We have often said how much we love Habitat’s style especially their iconic ranges from the 1960s and 1970s. The fact that they were the first UK store to sell a pasta jar, a duvet and a paper moon light shade makes them real trail blazers in design. Today though, rather than looking back we want to share their new Spring Summer 2014 range.
“The new range brings form and function to the forefront in a variety of inventive ways and introduces a range of fresh new materials to the Habitat portfolio that explore a simple, pared down approach to design. Five statement stories stand out this season each using material, texture and colour in different, sometimes contrasting, visual ways, but all championing Habitat’s founding principles of fun, affordable and remarkable design” – Habitat
A blurring of edges is central to this look with semi transparent materials used in furniture and lighting to allow the construction to create the idea of a transparent shell. The new Soko cabinets which have received lots of press already, incorporate semi-transparent sliding doors and back panels allowing light to filter through the structure, objects inside becoming abstract silhouettes creating new shapes and pattern. Elsewhere thin washes of colour over timber – through which the original surface texture can show – are prevalent and in textiles, overlapping translucent colours generate new colours from unexpected overlaps.
Our favourite pieces are these cabinets which remind us of Japanese design. Why not display your cool shaped items inside with the light behind creating interesting shadows such as retro phones or maybe a 1970s teak stag?
Taking inspiration from the Pop Art generation of the 1960s, monotone optical print and pattern bring a vivid sense of depth when applied to a variety of flat surfaces. The Viola cabinet becomes an unavoidable statement piece with bold optic patterning applied to door panels and the Taoko collection brings a fresh update with graphic prints transposed onto dark wood frames.
Our favourite pieces are the Pixelate range of bedding with its bright optical design.
Simple, calming shapes with a hand finished quality are central to this look – edges are soft, designs tactile and curvy which emanate a hand-crafted warmth. The Esterban collection of recycled glass vessels seem to have been ‘squidged’ by hand to their irregular bulgy shapes and the Ayres table and chairs have curved edging and wide lollipop stick legs to add a softened, organic edge which is further complemented by the Alt ceramic pendant shade.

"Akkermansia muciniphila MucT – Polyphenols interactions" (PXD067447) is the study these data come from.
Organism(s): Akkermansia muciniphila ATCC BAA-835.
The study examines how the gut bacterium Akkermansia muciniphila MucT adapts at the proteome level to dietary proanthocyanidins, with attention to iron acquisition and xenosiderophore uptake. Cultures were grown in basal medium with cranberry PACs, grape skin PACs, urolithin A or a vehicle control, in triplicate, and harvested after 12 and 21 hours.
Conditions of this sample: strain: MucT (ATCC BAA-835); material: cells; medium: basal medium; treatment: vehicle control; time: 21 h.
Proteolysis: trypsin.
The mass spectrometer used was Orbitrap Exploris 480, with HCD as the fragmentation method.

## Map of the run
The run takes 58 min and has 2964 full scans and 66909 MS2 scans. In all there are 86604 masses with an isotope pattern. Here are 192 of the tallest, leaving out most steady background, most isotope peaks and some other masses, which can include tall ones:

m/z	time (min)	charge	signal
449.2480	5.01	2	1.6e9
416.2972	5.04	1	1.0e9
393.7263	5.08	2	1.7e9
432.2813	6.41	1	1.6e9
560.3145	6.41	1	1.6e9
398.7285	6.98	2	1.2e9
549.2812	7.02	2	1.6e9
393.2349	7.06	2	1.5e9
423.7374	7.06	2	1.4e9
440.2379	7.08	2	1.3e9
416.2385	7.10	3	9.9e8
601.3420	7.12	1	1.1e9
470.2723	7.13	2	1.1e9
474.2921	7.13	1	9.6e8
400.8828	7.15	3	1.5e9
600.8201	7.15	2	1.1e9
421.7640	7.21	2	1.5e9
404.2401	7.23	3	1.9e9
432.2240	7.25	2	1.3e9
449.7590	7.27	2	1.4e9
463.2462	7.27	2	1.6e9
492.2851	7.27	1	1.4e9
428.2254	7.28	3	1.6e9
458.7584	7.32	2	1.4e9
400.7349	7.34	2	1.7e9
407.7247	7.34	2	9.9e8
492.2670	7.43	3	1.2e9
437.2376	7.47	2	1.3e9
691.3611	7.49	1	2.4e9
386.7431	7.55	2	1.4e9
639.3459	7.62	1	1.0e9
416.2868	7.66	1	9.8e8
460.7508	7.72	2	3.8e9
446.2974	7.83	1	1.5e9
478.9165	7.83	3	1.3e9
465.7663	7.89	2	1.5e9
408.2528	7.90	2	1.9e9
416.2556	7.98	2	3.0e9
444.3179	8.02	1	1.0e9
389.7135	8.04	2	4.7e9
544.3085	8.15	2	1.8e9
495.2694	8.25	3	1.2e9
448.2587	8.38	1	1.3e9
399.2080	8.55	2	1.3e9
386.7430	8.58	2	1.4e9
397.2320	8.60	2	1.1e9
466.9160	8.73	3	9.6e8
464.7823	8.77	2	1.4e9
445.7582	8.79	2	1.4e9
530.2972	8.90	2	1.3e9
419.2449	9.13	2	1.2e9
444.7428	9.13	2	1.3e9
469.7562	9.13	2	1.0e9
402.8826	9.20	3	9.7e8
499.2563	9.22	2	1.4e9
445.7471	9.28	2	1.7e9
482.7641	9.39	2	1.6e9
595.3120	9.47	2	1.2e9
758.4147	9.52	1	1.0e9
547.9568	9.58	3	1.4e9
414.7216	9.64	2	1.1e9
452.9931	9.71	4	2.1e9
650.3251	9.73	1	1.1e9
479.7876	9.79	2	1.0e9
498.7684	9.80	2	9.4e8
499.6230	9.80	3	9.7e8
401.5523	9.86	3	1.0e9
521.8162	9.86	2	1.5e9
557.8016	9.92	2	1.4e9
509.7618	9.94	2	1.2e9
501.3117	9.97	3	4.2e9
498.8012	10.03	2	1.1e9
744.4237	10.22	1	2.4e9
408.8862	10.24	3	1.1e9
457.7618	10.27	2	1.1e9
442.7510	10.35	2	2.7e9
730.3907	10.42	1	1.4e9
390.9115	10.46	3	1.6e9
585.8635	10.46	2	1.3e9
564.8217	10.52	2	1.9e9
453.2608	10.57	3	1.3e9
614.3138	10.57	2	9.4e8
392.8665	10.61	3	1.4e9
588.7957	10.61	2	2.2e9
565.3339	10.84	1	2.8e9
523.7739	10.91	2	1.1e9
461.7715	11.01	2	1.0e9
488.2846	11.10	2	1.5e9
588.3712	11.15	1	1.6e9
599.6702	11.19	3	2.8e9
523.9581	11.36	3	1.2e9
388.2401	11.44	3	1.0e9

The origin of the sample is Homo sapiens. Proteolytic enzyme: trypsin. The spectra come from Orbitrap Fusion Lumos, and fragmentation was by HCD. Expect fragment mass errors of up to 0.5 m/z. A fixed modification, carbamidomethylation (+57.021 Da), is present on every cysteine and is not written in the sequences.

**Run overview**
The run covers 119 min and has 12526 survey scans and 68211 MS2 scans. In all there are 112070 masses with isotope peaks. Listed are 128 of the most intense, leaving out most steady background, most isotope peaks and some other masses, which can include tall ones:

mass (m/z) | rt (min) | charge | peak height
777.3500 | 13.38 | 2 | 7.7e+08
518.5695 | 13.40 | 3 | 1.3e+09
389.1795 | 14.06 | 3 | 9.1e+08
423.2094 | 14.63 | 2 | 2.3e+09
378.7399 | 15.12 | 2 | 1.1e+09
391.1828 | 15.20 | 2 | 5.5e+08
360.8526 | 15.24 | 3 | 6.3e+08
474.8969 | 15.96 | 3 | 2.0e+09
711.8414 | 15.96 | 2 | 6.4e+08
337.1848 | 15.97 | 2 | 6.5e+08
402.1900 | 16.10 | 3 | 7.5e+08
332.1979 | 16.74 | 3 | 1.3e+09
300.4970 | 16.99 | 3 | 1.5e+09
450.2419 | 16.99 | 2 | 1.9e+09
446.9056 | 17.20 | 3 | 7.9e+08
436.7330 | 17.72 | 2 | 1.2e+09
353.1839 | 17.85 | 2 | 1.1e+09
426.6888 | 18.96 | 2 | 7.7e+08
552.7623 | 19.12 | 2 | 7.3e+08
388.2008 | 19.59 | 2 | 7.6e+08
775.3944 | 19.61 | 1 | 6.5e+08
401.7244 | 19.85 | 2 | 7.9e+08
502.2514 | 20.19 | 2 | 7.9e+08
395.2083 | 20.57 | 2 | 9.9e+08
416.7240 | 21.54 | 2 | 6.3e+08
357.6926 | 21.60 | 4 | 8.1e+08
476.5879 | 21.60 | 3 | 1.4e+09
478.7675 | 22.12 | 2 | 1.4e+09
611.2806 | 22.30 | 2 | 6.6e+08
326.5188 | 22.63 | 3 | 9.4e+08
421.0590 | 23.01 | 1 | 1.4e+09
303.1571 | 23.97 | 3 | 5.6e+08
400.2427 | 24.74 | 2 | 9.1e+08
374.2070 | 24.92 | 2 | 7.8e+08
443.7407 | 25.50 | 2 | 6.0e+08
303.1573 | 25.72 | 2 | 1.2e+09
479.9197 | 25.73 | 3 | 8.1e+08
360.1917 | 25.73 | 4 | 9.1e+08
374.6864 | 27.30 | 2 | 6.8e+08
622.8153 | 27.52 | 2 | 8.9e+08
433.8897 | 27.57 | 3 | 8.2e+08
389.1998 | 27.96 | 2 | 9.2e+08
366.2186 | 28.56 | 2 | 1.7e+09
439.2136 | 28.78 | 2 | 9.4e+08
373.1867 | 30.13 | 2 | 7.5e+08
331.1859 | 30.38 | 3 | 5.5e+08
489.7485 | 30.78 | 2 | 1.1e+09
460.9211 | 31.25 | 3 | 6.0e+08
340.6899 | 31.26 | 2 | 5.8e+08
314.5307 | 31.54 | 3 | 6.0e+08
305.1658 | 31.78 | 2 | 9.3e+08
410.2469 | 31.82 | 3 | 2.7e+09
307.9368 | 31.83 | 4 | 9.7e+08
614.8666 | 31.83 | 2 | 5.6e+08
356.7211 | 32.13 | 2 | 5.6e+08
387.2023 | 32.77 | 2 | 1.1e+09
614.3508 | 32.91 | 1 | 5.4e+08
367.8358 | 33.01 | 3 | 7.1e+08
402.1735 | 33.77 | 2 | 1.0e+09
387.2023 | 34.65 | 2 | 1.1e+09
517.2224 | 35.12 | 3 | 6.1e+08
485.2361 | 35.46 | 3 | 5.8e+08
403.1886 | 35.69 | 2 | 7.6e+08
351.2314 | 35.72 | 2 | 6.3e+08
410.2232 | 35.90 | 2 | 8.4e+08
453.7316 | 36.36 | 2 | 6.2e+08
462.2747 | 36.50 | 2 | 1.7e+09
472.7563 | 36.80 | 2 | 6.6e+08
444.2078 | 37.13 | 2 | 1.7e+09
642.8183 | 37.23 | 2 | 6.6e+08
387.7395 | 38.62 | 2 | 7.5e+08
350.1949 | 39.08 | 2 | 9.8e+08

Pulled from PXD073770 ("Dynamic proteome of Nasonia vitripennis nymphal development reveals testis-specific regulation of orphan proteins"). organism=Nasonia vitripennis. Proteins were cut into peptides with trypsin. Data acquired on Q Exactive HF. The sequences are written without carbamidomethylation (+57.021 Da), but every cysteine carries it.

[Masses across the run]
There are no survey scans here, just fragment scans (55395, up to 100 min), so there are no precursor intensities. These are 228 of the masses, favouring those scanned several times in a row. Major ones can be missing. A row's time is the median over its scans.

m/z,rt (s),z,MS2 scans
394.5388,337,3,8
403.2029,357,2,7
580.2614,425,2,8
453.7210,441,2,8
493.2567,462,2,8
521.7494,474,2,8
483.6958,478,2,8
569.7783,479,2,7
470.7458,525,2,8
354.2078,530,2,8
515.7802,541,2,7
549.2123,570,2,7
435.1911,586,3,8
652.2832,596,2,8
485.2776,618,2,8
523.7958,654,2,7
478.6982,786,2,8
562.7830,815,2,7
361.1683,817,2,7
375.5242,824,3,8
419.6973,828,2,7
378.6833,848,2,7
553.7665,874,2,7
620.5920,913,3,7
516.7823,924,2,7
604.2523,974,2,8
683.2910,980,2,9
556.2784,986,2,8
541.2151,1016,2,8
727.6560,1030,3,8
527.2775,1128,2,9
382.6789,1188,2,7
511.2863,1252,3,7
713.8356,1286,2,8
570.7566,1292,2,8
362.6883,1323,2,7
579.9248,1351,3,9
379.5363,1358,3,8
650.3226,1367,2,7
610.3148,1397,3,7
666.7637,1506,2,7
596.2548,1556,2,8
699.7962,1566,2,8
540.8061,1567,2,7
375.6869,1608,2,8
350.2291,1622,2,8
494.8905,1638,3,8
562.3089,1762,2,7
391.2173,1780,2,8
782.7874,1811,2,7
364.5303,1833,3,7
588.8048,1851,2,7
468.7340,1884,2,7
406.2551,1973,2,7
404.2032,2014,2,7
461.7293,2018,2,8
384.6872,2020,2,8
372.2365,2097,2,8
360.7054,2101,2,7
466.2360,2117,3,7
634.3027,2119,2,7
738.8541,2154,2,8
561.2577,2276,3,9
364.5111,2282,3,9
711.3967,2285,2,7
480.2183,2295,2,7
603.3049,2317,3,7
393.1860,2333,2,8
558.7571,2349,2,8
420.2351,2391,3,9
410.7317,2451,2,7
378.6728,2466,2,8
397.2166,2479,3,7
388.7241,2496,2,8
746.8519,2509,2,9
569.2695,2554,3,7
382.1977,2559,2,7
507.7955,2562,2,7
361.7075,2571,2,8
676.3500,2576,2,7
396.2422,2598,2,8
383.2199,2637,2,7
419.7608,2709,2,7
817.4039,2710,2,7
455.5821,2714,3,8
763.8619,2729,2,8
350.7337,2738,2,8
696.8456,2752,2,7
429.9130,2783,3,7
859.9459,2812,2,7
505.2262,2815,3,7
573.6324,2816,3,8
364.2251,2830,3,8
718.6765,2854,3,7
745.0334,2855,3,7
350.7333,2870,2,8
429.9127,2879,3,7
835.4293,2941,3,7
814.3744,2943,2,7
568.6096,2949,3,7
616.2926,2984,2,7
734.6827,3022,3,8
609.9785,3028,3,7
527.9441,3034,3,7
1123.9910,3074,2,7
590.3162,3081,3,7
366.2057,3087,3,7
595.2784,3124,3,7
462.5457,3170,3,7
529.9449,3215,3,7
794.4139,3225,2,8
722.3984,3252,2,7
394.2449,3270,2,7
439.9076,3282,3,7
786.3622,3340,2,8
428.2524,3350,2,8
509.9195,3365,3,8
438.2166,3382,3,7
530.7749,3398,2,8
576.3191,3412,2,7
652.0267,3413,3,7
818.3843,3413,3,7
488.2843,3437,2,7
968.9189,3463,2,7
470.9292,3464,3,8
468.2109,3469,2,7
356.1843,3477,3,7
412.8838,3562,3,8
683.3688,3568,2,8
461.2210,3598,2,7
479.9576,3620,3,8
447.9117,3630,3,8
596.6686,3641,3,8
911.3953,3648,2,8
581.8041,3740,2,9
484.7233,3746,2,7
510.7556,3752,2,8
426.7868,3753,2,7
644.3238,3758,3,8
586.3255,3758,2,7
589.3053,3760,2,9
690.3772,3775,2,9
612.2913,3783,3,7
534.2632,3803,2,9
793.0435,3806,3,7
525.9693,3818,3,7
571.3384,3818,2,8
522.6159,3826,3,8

We love these yellow chairs, they will look great in family spaces especially against a white kitchen. This acid yellow is so on trend this year but if there are kids involved it will never date.
Designs are stripped back to a simplistic, pared down state – reduced to refined elements that offer maximum versatility for different spaces. The pared down Haris seating unit with its clean linear structure makes a strong statement on its own as well as when grouped and the striking new Miles storage with its bold green agate plays on the ‘put together’ look and can equally be used in a big dramatic block or in single units for equal effect.
We love these storage units with their modular style and zingy colours.
Clean, almost skeletal shapes are prevalent with exposed, angular frameworks in furniture and strong geometric shape and patterning across textiles and upholstery. The Nic home office collection with striking sharp neon frame slices dramatically through a room while the Bip overreach light is a simple idea with its clean, geometric shapes using interesting mixed materials. For tabletop, Hexa is a totally faceted tabletop range in a strong combination of matt black and yellow gloss to make a bold contemporary statement.
We especially love this Sebbi quilt with its geometric patterns which is in soft pastel shades rather than brights.
These are also some other looks and styles we love:
Hester chairs for their bright legs with a simple ply seat. They are stackable too- practical as well as cool!
These geometric, retro patterned ceramics alongside bright furniture.
Which look is your favourite?